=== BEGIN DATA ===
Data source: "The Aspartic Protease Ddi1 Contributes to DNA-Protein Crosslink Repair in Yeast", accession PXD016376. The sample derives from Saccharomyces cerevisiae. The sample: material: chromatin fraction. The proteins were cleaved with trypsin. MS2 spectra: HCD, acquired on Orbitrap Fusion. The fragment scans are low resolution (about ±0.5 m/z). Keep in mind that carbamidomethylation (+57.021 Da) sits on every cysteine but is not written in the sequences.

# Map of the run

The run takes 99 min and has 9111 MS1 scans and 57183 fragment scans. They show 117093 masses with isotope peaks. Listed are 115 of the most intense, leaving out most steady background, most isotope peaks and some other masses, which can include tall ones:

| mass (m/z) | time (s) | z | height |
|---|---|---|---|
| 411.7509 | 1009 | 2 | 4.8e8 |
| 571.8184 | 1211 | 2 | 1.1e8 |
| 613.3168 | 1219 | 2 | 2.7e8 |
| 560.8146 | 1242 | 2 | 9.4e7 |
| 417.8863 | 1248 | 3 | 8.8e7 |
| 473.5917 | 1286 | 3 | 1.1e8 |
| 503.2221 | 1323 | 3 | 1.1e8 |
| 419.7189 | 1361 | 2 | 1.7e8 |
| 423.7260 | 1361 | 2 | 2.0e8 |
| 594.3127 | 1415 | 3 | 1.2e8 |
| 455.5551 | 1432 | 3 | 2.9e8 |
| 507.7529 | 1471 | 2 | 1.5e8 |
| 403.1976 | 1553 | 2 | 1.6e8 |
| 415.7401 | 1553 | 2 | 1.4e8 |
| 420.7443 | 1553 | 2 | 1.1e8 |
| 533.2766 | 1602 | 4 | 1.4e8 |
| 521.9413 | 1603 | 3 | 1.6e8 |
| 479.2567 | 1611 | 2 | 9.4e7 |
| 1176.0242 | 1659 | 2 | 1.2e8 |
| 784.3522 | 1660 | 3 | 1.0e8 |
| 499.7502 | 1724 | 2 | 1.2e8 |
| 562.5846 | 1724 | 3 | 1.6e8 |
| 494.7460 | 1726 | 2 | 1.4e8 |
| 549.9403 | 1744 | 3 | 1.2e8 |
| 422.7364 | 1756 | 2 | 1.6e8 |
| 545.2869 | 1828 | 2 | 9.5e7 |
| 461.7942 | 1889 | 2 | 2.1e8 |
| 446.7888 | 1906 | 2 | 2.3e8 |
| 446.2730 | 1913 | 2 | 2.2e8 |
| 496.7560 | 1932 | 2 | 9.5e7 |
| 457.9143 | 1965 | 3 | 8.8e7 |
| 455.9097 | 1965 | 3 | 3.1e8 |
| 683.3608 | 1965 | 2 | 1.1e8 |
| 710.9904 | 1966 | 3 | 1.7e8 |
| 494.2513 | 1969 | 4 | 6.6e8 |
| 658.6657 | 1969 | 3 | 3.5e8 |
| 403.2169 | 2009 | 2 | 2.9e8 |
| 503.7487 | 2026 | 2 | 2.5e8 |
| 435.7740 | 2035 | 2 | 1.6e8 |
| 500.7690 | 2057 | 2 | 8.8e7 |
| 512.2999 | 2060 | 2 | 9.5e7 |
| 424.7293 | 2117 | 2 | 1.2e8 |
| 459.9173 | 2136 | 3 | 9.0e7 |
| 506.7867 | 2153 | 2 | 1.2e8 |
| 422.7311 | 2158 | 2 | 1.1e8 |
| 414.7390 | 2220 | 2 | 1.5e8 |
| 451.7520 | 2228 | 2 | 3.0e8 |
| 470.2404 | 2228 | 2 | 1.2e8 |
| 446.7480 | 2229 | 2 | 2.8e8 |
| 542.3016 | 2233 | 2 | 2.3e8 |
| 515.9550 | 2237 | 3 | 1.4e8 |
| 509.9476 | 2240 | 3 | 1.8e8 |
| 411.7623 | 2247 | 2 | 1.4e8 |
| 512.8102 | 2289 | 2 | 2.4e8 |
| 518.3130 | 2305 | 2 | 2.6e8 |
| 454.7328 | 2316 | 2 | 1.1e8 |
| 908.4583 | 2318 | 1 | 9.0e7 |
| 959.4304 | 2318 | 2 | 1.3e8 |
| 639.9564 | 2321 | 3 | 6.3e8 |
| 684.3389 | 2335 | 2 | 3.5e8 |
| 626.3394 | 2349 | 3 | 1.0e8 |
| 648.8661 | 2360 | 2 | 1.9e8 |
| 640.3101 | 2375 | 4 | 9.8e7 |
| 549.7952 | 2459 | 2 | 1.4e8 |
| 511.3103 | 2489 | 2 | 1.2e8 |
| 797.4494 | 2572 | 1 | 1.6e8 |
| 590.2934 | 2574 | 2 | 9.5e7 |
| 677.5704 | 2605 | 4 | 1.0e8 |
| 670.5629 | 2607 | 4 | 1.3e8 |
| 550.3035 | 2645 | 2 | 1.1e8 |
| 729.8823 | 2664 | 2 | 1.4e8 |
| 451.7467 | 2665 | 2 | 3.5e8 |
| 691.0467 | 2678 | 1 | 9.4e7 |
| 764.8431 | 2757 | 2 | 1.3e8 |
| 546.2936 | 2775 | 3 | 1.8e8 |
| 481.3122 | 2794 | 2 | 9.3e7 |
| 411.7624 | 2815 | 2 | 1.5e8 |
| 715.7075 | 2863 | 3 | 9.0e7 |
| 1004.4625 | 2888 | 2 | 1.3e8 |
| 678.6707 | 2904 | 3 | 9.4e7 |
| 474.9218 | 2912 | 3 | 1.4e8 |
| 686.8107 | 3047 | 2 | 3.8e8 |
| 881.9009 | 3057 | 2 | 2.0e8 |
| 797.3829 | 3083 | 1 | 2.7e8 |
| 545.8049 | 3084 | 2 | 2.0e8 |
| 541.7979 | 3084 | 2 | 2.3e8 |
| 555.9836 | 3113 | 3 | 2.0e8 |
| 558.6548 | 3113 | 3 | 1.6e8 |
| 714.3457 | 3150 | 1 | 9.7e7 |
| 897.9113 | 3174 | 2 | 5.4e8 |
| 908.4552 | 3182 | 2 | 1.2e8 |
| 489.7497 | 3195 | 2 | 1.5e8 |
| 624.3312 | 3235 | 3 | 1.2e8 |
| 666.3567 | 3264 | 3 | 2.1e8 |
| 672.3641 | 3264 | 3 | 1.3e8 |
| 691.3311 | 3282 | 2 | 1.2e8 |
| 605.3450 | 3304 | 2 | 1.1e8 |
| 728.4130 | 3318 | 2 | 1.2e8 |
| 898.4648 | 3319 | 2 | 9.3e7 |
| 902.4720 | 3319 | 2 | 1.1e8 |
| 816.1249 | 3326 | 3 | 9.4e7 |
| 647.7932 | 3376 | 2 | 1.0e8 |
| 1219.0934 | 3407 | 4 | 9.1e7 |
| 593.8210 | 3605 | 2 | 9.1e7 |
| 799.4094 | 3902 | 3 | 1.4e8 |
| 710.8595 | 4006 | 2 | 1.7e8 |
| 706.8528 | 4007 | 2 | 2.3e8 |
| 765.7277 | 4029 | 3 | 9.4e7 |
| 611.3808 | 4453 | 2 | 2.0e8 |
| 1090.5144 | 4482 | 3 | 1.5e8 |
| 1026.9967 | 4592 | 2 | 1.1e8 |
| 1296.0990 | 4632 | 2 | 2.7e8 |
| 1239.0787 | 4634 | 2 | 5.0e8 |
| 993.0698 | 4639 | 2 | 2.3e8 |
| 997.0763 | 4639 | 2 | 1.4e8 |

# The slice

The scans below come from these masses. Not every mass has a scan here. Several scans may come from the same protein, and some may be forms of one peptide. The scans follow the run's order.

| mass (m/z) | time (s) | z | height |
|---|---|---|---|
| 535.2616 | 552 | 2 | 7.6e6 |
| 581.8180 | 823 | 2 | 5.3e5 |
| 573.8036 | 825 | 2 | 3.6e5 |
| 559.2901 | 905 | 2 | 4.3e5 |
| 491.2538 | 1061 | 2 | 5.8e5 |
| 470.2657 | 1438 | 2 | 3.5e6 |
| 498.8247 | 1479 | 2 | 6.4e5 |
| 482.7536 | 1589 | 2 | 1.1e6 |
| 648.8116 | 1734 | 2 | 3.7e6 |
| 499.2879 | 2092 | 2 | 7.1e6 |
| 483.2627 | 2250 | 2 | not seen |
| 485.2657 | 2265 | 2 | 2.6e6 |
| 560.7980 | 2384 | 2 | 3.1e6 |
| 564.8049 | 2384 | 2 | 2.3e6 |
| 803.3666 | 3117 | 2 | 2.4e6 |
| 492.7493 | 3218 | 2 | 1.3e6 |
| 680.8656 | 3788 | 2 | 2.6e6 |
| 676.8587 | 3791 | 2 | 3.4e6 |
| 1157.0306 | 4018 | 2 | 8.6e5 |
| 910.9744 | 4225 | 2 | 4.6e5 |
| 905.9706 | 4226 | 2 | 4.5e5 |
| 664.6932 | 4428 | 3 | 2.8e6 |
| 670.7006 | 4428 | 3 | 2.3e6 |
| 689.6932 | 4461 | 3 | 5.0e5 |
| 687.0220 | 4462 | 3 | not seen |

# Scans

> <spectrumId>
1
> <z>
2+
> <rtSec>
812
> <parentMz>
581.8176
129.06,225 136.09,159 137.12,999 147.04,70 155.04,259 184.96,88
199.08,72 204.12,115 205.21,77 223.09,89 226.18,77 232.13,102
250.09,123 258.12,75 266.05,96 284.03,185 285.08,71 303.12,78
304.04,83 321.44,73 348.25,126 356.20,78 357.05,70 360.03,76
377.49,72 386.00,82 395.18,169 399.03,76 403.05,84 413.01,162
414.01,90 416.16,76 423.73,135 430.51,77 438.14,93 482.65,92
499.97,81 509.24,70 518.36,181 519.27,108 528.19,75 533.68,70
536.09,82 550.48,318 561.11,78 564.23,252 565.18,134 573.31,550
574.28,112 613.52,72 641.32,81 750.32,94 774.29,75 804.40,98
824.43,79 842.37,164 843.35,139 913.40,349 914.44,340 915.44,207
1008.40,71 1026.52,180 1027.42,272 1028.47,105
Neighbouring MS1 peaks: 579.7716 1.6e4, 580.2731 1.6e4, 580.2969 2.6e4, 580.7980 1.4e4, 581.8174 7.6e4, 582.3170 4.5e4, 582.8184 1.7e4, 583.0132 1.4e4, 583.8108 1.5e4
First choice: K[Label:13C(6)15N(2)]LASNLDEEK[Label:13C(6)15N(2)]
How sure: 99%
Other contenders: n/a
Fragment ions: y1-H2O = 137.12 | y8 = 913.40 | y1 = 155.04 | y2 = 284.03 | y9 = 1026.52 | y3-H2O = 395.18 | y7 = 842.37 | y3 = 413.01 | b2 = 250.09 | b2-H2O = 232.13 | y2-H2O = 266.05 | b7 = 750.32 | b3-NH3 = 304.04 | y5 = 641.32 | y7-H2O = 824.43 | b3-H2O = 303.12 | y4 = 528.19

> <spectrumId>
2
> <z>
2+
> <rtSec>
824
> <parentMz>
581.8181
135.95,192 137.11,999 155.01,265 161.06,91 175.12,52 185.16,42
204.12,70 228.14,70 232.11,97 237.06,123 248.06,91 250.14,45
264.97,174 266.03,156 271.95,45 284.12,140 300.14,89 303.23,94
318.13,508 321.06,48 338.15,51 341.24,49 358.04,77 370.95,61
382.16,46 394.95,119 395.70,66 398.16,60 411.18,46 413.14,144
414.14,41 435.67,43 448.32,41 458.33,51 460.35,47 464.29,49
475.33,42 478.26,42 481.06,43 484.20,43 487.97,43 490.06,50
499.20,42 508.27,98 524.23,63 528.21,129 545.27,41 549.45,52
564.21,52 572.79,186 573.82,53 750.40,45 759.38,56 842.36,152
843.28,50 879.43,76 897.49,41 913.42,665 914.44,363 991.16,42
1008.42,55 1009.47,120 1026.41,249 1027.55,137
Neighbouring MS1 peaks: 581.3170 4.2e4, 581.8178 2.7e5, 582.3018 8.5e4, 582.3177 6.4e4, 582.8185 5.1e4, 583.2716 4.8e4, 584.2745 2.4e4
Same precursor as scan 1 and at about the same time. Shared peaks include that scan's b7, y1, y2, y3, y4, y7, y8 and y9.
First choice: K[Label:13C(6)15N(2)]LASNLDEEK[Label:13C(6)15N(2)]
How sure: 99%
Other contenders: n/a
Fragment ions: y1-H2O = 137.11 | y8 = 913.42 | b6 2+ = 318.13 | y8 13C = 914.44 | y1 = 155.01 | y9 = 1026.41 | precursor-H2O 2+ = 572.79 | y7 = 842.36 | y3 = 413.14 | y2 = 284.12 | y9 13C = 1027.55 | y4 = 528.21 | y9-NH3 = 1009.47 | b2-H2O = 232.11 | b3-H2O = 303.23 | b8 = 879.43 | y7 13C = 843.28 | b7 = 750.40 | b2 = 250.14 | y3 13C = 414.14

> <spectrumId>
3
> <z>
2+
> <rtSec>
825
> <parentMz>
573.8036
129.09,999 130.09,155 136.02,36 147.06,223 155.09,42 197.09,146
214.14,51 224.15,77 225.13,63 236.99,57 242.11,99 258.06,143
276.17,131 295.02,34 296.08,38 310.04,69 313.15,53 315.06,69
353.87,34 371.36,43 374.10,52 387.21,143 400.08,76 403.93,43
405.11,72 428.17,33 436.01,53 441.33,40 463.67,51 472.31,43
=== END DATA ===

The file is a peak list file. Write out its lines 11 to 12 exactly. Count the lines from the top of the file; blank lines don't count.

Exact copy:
| 473.5917 | 1286 | 3 | 1.1e8 |
| 503.2221 | 1323 | 3 | 1.1e8 |